Saturday , June 22 2024

Row erupts over portraits of Australia’s richest woman


CANBERRA: On a stark yellow wall inside a Canberra art gallery, hang 21 colorful paintings, a satirical series depicting some of the most influential people who have shaped Australia.

There’s a wonky looking King Charles, a canvas capturing Cathy Freeman’s famous Sydney 2000 Olympics victory, an image of former Prime Minister Scott Morrison mid-lecture even the late Queen Elizabeth II appears but one portrait, three from the left in the second row has become the centre of a peculiar spat. It has embroiled the nation’s richest woman, one of its most celebrated artists and a swimming great and kicked off a national debate about art and censorship.

Upset at how she has been depicted, mining heiress and billionaire Gina Rinehart approached the National Gallery of Australia (NGA) to ask the portrait of her and another by the same artist, be removed from public display, according to local media but renowned Aboriginal artist Vincent Namatjira is famous for a caricature style which challenges power structures, and he says his Australia in Color series is no different.

“We are all equal in Australia… No matter what heritage you are, or where you come from… We are all Australian.”

‘I paint the world as I see it’

Ms Rinehart, 70, is a controversial figure. She is known for being one of the biggest private investors in Australian sport and a prolific philanthropist, but also for public legal battles with her family and for her outspoken commentary on everything from climate change to laws protecting Indigenous heritage.

It is unclear exactly what Rinehart’s complaints about the artworks were as she has not spoken publicly. The media has approached her company Hancock Prospecting for comment.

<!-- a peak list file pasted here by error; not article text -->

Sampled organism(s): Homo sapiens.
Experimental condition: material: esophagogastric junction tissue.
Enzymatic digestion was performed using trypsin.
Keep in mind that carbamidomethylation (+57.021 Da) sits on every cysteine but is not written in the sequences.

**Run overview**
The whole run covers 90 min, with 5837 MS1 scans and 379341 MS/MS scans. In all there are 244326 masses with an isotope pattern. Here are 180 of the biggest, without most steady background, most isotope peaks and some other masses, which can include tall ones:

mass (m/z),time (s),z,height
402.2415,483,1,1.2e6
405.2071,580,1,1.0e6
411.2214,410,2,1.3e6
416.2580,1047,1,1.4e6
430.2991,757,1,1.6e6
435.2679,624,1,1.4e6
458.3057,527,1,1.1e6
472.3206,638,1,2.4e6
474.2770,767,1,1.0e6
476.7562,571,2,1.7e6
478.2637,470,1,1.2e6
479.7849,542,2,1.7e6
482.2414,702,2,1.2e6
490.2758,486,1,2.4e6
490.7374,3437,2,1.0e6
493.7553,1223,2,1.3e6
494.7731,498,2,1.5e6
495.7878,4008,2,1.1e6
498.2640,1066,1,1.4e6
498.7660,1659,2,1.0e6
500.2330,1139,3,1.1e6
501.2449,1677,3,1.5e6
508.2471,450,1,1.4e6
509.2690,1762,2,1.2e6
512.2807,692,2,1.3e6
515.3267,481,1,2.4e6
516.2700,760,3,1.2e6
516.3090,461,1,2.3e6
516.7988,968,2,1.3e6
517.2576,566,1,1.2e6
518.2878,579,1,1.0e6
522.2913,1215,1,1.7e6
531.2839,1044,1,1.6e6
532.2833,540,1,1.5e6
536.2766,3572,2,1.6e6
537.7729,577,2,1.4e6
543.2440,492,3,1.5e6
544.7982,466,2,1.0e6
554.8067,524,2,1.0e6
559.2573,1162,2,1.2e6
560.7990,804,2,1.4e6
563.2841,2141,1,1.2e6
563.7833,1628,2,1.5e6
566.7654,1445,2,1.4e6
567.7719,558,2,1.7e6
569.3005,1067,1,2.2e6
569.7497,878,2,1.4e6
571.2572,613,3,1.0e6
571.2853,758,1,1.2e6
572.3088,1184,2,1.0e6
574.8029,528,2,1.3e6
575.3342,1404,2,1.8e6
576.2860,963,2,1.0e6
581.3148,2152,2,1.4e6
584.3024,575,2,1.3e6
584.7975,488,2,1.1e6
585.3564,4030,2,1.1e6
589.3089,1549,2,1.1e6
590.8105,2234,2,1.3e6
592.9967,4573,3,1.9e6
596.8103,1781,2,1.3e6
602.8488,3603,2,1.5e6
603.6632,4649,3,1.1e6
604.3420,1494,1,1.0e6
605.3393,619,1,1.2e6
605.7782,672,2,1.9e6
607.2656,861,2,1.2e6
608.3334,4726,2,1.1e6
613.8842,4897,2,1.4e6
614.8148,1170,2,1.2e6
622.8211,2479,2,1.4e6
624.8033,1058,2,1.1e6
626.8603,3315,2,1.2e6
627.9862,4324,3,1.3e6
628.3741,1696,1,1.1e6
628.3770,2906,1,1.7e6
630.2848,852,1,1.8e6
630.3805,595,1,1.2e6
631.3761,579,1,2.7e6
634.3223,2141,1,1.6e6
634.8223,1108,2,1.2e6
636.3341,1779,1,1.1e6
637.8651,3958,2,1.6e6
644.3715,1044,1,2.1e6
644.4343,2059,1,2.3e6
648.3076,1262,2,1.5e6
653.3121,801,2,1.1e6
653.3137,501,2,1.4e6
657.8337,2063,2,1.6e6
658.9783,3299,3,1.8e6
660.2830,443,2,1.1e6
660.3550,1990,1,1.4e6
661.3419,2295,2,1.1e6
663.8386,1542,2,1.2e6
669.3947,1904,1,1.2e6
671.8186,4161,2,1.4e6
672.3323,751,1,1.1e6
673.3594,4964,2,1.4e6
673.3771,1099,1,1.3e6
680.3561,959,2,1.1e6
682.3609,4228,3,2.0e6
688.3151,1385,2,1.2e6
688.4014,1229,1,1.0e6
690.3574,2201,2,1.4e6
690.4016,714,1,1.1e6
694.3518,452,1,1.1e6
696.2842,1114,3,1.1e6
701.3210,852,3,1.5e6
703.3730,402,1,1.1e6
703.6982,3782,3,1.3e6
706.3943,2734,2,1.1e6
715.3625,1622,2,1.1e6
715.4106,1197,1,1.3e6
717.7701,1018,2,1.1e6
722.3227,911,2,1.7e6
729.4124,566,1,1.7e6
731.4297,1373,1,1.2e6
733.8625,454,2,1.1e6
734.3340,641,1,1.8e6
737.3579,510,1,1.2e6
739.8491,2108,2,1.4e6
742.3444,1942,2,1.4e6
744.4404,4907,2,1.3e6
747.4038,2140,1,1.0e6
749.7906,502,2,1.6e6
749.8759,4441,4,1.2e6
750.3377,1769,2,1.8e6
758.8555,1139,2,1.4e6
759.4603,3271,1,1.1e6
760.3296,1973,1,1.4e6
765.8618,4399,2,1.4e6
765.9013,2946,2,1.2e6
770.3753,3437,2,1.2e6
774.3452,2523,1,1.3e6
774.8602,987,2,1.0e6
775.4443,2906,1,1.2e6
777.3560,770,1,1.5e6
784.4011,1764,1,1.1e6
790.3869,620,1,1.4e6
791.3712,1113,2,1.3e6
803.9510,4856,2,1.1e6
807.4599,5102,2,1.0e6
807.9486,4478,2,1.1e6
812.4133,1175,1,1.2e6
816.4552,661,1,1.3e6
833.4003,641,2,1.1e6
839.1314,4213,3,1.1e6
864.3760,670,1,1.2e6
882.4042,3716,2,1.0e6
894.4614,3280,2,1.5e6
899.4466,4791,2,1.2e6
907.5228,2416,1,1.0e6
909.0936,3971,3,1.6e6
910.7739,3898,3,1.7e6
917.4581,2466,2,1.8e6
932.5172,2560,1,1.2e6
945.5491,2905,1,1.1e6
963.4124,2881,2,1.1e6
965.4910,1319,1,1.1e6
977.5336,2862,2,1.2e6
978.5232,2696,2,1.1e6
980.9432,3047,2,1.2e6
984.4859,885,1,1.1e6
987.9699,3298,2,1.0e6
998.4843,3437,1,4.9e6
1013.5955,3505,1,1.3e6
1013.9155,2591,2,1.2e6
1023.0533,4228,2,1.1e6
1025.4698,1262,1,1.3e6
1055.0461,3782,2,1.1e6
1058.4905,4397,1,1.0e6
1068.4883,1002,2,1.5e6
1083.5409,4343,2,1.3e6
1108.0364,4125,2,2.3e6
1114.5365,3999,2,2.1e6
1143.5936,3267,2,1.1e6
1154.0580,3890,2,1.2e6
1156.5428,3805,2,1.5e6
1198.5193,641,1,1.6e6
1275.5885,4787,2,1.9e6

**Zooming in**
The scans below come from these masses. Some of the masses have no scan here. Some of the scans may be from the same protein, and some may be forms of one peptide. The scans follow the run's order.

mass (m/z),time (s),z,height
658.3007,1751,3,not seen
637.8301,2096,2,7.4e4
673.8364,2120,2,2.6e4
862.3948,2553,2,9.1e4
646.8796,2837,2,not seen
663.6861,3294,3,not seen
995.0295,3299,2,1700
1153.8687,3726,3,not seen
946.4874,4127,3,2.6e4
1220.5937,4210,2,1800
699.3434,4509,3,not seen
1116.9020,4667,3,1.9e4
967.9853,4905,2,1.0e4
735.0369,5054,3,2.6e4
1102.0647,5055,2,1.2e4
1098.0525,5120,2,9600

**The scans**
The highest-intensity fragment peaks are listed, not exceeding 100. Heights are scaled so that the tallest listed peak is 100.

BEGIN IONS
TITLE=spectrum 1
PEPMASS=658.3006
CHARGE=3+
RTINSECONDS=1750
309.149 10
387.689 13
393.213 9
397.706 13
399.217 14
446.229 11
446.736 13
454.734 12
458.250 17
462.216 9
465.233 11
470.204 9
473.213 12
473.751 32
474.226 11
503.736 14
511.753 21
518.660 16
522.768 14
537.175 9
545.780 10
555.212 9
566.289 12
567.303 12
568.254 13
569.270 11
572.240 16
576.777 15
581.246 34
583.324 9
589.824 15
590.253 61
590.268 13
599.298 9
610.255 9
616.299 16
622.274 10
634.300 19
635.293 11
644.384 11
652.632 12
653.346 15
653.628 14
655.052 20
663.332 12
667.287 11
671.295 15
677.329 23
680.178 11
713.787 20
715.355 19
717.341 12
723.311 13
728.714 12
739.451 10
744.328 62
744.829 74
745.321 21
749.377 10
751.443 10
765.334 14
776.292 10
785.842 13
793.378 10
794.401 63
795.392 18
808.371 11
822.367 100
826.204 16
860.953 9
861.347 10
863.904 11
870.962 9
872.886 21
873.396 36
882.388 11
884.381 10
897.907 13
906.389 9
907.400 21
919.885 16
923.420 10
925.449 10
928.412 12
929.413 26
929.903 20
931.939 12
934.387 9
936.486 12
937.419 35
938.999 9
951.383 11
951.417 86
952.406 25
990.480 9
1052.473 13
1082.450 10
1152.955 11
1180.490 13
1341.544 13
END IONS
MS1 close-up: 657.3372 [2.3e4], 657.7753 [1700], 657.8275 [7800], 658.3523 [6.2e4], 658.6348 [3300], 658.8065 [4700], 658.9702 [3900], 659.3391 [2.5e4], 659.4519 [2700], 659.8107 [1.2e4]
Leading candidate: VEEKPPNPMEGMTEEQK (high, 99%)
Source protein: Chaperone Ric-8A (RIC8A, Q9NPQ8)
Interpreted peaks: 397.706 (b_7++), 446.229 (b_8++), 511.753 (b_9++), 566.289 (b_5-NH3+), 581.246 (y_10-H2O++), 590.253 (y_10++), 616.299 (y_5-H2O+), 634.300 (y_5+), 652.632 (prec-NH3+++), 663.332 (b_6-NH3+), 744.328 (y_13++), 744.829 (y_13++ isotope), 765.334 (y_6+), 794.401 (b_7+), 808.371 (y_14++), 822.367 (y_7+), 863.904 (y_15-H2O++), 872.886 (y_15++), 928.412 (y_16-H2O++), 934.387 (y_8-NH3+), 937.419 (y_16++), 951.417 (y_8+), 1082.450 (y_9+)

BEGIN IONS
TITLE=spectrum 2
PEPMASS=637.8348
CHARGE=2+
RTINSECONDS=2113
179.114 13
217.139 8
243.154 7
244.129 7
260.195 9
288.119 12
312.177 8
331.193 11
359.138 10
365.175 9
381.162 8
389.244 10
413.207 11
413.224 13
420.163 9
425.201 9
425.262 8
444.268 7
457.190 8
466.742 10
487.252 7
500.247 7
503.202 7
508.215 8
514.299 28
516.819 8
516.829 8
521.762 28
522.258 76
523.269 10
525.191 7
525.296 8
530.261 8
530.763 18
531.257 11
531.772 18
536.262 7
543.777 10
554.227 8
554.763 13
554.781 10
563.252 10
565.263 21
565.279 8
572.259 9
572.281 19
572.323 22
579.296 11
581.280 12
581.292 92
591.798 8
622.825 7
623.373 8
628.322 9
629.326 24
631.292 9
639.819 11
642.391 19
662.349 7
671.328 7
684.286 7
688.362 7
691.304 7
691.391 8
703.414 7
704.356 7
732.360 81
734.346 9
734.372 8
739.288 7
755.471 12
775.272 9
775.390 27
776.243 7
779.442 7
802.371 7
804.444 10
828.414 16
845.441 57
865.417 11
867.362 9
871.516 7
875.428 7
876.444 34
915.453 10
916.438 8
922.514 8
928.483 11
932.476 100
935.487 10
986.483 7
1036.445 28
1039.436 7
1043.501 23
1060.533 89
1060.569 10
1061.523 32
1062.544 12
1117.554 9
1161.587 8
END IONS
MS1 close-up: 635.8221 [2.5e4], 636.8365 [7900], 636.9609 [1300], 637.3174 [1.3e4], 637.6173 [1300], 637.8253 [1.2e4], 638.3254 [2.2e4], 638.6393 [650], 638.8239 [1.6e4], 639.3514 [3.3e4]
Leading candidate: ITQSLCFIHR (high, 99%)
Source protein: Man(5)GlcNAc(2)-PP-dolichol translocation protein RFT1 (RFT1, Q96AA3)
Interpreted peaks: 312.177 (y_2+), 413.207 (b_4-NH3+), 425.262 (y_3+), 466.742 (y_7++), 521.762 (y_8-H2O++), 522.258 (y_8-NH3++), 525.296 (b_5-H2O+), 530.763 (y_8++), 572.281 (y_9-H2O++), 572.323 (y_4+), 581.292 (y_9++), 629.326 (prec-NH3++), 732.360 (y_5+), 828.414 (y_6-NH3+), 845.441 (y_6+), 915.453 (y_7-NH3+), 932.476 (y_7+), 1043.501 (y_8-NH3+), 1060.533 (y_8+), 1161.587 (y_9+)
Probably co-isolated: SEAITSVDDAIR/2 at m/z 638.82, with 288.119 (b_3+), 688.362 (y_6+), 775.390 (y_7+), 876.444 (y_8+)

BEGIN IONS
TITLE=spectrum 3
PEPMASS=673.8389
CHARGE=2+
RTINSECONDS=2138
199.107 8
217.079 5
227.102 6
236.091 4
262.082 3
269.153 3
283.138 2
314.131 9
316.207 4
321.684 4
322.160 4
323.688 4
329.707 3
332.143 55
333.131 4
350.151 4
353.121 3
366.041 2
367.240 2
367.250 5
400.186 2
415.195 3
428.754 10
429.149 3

Others who have petitioned the gallery, however, claim the portraits which have been on display there since March are offensive and mean.

Leading the charge is champion swimmer Kyle Chalmers, who won gold in the 100m freestyle at the 2016 Rio Olympics.

The 25-year-old told the Sydney Morning Herald (SMH) that staff from Hancock Prospecting had told him about the art last month.

Rinehart is a huge financial backer of Australian swimmers spending about AU$40m ($26.6m; £21m) over the past decade to fund sporting bodies and athletes directly. She was also a big supporter of the national netball team, until she withdrew her sponsorship amid a player revolt, reportedly over her company’s record on Indigenous issues.

“At the national championships, (the art) was definitely the talk of the swimming pool and everyone (was) throwing their support behind our patron that makes everything possible for us,” Chalmers said.

“I think she just deserves to be praised and looked upon definitely a lot better than what the portraits have made her out to be.”

Swimming Queensland boss, Kevin Hasemann, told the Australian Broadcasting Corporation that Chalmers had approached the body on behalf of a group of about 20 swimmers who argued the portraits were unfair and unflattering.

So he too wrote to the NGA.

“I’ve seen the artworks there, and I wouldn’t like to be depicted that way,” Hasemann told the SMH.

“Probably if I were famous, I’d hope that someone would want to say, ‘well, listen, hold on, that’s not nice’.”

Namatjira’s response to the criticism was simple. (Int’l Monitoring Desk)

Check Also

Modi criticized for exam irregularities amid lack of jobs

21-06-2024 Bureau Report + Agencies NEW DELHI/ PRAYAGRAJ: India’s opposition parties and the country’s students …